Even if George still intends to leave for Los Angeles following the season, he is seemingly in a perfect situation. By trading for him, the Thunder not only give George a better chance at a title next season, but an in-house seat to recruit Westbrook away from the team should the duo want to continue playing together—possibly to Westbrook’s hometown Lakers.

Chris Paul, PG, Houston Rockets

Chris Paul remains an unrestricted free agent following next season after a trade sent him from the Los Angeles Clippers to the Houston Rockets. While Rockets General Manager Daryl Morey is likely hoping to lock up the star guard long term, expect Paul to hold off on committing to anything before seeing how he meshes with fellow star-guard James Harden in head coach Mike D’Antoni’s offensive scheme. If things don’t work out, Paul will be on the move again in 2018.

Regardless of the Rockets’ success Paul is still one of the best point guards in the NBA and will expect to be paid as such. Barring injury, anything short of a max contract is highly unlikely.

DeMarcus Cousins, C, New Orleans Pelicans

Character concerns aside, DeMarcus Cousins is arguably the best center in the league and is one of the many players in line for a max contract next summer. Now, with ample time to adjust to Alvin Gentry’s system and to form a rapport with superstar Anthony Davis and recently re-signed point guard Jrue Holiday, Cousins should flourish.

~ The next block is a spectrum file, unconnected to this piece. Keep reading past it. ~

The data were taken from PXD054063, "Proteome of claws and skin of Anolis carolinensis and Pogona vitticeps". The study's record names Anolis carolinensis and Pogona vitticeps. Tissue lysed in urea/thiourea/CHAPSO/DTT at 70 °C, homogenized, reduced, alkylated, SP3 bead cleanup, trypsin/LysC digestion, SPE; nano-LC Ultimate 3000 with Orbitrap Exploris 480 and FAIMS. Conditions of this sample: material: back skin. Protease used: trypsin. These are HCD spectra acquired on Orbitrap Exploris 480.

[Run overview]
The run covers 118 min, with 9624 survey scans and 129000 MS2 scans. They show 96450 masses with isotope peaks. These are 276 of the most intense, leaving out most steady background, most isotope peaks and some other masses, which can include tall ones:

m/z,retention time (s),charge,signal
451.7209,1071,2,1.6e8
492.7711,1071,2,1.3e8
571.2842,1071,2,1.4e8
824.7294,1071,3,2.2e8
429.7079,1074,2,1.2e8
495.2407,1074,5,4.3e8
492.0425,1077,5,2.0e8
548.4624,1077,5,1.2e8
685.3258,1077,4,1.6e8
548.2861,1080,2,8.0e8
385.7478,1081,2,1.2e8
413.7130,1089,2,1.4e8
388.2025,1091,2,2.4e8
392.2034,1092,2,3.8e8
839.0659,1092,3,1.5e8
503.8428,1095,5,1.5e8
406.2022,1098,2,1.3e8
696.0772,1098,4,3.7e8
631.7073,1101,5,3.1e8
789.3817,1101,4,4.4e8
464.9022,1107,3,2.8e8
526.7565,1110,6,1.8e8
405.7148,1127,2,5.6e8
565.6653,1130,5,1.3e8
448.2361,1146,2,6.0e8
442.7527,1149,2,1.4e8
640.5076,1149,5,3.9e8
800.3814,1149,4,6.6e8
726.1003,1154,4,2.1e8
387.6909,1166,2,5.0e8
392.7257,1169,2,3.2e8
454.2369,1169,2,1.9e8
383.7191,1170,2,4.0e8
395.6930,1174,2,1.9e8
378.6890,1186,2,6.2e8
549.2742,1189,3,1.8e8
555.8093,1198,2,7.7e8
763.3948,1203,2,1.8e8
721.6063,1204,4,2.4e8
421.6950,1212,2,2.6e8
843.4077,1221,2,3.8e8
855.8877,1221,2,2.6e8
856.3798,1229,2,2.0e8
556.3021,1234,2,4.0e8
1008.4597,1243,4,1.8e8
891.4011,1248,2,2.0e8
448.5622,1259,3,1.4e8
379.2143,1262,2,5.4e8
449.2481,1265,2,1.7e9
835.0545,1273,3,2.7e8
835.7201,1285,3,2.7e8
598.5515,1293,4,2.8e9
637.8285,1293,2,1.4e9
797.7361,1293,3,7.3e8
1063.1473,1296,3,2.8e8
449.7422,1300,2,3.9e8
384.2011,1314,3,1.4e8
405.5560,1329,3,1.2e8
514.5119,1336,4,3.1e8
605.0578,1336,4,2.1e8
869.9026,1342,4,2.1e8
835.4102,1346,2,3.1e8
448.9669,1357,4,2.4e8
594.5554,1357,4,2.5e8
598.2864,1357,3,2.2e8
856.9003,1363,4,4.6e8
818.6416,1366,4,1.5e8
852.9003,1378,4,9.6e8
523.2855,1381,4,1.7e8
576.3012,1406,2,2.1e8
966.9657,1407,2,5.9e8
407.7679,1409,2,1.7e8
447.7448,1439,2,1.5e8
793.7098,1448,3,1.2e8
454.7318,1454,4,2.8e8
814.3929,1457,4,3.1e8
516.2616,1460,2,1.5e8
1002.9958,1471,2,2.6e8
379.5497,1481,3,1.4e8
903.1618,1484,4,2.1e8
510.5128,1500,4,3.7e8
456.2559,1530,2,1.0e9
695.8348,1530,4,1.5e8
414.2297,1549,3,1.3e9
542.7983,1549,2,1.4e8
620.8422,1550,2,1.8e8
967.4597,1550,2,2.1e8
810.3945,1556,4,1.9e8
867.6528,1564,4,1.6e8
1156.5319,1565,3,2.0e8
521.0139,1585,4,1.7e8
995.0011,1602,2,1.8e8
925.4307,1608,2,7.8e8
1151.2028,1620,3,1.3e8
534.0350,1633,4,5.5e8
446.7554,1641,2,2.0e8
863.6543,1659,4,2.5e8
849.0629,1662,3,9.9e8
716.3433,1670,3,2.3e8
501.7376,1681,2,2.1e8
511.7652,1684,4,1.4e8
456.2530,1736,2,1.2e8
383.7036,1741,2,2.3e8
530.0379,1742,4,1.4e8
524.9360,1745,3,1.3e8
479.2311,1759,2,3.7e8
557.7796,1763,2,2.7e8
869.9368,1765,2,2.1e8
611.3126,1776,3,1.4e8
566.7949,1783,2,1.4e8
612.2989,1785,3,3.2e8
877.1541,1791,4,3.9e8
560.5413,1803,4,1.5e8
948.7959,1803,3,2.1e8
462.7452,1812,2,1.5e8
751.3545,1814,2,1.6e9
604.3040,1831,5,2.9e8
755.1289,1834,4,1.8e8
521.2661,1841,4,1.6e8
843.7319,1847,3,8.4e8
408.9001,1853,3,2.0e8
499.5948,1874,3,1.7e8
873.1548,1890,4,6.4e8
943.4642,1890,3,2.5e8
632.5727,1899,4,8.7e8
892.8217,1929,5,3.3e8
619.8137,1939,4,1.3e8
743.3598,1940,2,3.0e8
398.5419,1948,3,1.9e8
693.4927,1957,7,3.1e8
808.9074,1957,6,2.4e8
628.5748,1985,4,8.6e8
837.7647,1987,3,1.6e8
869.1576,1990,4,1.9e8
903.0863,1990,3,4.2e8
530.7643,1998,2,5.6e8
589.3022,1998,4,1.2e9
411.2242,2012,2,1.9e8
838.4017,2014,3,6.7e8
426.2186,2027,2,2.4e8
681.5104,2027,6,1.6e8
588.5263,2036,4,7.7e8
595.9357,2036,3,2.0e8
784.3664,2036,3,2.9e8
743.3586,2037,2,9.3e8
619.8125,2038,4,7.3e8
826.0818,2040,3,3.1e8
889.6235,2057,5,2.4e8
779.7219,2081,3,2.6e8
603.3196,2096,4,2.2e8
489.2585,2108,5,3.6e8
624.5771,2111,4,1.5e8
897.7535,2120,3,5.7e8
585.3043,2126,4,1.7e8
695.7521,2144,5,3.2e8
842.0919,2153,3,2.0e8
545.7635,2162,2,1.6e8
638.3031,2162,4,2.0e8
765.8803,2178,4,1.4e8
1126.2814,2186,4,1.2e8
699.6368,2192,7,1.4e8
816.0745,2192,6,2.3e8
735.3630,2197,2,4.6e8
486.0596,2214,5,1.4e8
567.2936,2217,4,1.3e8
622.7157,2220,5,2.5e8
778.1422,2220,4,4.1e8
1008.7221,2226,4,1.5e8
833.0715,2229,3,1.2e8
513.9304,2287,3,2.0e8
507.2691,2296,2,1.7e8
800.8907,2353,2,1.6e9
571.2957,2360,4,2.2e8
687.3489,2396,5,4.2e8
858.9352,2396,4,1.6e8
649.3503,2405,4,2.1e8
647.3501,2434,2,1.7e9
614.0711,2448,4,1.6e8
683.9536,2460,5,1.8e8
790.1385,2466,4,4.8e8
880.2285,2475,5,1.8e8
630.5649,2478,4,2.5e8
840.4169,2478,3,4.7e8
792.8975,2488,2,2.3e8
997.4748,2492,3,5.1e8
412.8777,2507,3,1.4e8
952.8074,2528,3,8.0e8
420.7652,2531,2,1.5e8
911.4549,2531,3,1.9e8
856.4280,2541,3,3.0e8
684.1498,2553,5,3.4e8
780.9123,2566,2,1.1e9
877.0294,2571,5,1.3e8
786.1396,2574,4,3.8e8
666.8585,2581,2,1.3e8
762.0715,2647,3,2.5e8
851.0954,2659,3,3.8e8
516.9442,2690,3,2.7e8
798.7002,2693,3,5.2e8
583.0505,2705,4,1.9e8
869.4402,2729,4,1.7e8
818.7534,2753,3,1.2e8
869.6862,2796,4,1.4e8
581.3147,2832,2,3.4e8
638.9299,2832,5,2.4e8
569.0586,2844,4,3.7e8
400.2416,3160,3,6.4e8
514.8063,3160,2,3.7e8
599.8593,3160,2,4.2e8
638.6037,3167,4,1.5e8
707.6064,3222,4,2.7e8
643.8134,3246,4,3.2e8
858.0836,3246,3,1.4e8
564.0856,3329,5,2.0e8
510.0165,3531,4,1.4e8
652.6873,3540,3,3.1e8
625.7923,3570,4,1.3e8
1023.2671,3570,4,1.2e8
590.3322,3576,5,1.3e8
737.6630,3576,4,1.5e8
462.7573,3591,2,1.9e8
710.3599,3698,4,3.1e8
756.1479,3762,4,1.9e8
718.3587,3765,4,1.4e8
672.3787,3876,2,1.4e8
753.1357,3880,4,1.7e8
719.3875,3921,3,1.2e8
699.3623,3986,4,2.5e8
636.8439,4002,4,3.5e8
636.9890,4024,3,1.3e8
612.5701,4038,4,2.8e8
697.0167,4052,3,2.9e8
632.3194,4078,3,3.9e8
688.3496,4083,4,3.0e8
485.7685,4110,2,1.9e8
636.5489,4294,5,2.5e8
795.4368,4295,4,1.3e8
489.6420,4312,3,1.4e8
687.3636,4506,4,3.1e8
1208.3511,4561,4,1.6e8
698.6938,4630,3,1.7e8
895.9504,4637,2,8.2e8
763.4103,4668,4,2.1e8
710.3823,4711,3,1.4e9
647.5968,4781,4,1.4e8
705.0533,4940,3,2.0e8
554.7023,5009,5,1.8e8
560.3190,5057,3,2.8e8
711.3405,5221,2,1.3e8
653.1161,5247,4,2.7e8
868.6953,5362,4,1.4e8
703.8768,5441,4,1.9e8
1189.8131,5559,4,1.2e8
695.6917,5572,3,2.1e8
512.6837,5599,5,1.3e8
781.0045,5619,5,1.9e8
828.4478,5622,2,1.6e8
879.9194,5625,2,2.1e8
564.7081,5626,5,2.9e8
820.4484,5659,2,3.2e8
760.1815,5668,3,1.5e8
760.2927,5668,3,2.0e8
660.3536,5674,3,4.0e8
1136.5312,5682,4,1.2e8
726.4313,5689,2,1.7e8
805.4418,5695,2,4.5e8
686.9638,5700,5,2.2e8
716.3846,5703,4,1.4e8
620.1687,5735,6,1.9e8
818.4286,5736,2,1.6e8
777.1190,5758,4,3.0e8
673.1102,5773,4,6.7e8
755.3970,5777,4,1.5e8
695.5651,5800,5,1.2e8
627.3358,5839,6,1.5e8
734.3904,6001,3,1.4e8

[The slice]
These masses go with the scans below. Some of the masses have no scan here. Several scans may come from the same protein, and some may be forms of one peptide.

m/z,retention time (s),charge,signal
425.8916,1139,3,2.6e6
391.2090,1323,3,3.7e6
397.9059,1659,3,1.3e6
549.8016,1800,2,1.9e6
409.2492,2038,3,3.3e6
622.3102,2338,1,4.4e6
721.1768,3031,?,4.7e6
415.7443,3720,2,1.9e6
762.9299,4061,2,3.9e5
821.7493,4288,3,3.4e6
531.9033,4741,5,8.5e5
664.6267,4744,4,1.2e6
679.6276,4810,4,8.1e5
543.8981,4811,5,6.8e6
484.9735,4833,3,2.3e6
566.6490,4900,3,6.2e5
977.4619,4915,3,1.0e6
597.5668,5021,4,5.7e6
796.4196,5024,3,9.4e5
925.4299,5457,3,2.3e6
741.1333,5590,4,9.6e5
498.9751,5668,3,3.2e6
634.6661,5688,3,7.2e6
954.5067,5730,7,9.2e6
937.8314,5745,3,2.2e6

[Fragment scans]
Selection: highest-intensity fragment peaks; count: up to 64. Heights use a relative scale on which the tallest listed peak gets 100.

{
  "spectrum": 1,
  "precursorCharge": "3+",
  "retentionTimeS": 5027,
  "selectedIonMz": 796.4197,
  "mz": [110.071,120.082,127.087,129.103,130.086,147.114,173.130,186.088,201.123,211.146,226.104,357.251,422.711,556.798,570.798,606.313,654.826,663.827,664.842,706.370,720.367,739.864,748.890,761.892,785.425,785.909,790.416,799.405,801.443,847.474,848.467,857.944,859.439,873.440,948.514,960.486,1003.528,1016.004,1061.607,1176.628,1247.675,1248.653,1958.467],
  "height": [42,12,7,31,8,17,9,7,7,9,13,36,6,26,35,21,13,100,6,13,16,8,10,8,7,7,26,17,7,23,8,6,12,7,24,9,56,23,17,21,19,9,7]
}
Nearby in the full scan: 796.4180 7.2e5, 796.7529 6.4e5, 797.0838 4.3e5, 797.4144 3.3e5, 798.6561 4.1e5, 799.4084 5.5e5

However, during his seven seasons in the NBA, Cousins has yet to be a part of a winning franchise. The success or failure of the Pelicans next season could determine whether Cousins remains in New Orleans or leaves to join a team that he thinks will give him a better chance to win a title. Talents like Cousins don’t hit the open market often and, given the fact that teams won’t have to give up anything to acquire him, the big-man should have a no shortage of suitors.

Isaiah Thomas, PG, Boston Celtics

Isaiah Thomas has made it no secret that he expects to sign a max contract next summer. Since joining the Boston Celtics at the 2015 Trade Deadline, Thomas has been one best point guards in the league, averaging a career high 28.9 points in addition to 2.7 rebounds and 5.9 assists per game last season. Going into next season with fellow All-Star Gordon Hayward in tow, Thomas should see continued improvements in his scoring and efficiency, which should lead to even more money in the Brinks Trunk he so often talks about.